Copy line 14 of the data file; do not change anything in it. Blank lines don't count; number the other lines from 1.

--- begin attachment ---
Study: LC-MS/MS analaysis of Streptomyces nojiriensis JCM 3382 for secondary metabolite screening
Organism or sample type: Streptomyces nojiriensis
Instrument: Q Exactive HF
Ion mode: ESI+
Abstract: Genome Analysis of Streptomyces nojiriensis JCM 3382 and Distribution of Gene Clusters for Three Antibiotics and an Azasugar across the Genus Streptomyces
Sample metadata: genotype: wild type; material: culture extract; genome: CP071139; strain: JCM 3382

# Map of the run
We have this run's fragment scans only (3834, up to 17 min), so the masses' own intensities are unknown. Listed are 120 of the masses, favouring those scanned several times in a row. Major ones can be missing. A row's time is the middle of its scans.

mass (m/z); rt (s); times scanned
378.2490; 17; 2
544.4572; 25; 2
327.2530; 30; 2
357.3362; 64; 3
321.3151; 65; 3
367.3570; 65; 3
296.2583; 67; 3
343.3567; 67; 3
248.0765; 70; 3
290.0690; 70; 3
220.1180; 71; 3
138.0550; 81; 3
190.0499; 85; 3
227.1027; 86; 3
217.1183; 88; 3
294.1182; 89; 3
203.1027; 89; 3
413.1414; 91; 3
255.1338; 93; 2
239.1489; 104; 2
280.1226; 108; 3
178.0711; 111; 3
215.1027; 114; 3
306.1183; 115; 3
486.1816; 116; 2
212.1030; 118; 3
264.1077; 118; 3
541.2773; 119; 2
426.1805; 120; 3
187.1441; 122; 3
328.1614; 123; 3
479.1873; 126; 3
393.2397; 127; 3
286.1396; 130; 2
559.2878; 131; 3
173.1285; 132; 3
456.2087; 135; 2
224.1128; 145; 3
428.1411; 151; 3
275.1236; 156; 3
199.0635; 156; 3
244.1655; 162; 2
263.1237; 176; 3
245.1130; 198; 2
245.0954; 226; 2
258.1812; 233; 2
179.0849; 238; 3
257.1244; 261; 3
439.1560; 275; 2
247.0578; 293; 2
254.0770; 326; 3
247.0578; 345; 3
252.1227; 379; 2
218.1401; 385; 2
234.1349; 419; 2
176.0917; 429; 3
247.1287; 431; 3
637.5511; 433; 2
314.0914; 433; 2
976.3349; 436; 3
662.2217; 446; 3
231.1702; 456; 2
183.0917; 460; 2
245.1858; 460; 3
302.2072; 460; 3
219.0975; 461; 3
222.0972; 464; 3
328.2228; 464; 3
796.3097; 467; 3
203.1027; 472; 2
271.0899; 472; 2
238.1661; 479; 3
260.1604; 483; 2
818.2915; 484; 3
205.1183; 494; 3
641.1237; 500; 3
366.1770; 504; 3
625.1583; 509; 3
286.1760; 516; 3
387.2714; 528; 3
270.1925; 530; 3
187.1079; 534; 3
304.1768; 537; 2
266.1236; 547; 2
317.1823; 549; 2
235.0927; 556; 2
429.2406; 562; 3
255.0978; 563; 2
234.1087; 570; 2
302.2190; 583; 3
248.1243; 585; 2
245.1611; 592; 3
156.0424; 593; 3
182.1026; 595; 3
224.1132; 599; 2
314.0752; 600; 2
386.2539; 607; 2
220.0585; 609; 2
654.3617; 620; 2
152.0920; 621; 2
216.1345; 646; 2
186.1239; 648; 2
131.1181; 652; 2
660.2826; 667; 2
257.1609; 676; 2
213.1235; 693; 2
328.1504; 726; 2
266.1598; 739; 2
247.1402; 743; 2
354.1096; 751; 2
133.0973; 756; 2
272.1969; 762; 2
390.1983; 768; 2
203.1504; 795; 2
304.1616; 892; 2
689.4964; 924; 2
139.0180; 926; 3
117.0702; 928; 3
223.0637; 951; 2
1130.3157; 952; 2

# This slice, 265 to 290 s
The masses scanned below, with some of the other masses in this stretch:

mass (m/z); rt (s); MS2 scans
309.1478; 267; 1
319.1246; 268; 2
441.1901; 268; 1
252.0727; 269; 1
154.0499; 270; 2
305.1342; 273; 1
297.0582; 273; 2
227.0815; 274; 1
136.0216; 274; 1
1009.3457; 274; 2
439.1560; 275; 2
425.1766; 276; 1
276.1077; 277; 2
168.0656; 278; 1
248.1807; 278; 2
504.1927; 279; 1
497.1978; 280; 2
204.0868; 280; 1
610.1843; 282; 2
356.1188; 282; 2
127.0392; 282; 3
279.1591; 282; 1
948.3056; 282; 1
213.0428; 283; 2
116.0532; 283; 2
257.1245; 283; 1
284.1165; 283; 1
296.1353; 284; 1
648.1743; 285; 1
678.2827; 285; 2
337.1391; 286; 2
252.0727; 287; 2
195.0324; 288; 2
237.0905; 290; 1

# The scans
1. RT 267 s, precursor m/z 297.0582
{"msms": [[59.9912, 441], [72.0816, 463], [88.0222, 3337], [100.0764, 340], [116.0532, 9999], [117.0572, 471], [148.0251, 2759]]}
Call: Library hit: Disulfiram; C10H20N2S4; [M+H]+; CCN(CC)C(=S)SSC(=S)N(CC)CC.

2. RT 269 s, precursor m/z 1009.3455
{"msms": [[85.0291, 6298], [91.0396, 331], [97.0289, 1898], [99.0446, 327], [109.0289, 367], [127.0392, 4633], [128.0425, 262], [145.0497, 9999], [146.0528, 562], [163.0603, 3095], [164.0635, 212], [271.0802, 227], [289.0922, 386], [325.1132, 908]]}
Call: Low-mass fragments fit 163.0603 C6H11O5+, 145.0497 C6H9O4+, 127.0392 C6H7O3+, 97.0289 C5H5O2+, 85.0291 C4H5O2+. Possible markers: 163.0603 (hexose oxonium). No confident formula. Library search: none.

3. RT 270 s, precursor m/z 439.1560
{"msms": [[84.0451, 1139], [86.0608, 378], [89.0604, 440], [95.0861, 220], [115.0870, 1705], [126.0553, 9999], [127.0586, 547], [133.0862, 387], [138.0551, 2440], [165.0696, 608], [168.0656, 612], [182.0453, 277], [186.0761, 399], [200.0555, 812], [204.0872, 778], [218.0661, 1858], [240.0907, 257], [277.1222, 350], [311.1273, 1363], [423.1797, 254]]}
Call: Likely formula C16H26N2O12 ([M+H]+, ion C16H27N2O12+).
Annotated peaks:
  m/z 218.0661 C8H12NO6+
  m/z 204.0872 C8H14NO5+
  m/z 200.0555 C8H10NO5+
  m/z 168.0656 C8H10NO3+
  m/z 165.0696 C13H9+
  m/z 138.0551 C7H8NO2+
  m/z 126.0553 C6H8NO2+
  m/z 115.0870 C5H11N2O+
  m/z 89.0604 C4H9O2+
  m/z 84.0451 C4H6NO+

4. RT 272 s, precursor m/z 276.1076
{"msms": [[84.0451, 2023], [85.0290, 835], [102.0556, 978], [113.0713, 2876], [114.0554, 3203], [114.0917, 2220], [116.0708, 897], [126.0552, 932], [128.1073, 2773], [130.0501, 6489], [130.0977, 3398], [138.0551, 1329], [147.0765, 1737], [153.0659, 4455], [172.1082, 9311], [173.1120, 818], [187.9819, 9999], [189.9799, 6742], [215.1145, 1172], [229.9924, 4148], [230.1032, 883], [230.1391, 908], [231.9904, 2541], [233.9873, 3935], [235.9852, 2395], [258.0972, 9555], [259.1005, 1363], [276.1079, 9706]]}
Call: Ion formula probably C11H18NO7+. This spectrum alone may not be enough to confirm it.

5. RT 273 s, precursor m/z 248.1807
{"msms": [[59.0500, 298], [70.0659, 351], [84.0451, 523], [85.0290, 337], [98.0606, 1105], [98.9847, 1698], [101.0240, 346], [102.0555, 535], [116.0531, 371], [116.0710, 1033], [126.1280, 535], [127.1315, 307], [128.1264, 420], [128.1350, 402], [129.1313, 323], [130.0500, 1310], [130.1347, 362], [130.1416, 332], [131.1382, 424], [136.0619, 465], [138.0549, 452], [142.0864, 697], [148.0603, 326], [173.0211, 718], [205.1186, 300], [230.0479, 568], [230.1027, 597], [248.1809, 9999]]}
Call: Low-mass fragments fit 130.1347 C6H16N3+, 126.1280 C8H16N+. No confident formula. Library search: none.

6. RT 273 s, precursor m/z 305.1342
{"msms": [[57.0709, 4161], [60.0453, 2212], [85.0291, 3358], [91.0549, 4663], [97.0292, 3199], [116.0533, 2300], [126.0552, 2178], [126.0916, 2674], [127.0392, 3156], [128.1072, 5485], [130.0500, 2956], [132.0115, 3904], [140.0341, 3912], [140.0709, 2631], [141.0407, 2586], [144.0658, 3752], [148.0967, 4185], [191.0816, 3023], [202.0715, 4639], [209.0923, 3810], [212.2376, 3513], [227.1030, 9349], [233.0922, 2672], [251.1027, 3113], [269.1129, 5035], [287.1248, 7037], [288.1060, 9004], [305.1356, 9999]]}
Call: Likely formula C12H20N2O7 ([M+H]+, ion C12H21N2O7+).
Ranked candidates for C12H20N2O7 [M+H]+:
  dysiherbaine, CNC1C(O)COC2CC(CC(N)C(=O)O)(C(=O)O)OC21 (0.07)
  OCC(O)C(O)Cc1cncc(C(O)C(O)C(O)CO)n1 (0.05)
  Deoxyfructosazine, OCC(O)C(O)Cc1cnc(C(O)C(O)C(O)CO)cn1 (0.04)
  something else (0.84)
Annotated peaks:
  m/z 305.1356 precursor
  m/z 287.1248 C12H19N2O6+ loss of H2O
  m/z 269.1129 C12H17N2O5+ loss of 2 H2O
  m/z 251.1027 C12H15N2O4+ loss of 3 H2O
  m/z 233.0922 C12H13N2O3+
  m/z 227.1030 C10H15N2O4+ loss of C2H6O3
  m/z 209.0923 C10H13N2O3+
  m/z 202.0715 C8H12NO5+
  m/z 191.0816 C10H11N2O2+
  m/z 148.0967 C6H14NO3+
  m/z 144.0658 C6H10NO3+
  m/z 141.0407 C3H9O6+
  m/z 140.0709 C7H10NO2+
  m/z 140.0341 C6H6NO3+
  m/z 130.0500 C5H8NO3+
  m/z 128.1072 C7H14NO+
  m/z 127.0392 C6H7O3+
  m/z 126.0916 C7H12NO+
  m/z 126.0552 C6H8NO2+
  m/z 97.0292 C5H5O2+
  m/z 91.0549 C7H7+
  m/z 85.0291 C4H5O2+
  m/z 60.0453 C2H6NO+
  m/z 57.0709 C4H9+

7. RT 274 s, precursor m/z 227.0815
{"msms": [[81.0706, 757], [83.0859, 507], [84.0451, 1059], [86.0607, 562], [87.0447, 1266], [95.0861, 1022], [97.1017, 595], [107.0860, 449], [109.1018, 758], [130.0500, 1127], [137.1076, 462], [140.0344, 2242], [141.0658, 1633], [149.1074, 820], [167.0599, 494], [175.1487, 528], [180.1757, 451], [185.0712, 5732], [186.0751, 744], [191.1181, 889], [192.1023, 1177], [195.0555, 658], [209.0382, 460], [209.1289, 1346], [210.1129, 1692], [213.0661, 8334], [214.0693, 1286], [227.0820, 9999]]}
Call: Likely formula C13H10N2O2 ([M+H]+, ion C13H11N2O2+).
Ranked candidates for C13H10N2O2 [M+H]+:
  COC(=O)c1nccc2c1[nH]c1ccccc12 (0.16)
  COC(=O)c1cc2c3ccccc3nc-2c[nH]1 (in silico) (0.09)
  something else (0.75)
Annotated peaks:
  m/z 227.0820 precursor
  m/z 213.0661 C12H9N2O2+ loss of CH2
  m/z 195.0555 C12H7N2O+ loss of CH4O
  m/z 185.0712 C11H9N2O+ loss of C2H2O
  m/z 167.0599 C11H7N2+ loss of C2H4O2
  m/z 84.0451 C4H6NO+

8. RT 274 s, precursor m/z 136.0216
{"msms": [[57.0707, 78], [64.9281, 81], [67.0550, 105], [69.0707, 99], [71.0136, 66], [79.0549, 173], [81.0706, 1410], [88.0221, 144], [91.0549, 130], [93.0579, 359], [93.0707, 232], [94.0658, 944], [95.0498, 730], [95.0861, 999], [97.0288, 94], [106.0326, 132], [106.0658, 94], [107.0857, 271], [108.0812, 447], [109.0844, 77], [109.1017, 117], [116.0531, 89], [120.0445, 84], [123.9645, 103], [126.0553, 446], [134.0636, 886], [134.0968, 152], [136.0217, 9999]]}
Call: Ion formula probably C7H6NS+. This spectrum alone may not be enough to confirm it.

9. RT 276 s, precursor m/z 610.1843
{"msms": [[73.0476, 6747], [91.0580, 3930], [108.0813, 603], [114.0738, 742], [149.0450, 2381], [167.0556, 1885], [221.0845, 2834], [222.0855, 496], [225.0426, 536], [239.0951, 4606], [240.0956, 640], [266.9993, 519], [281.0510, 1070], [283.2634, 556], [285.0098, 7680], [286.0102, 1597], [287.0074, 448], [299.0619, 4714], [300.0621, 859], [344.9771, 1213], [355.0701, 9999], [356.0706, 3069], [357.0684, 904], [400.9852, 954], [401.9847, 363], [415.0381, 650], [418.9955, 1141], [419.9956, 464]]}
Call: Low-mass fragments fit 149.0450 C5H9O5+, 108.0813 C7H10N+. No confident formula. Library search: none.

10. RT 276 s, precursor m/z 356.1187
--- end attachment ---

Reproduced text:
321.3151; 65; 3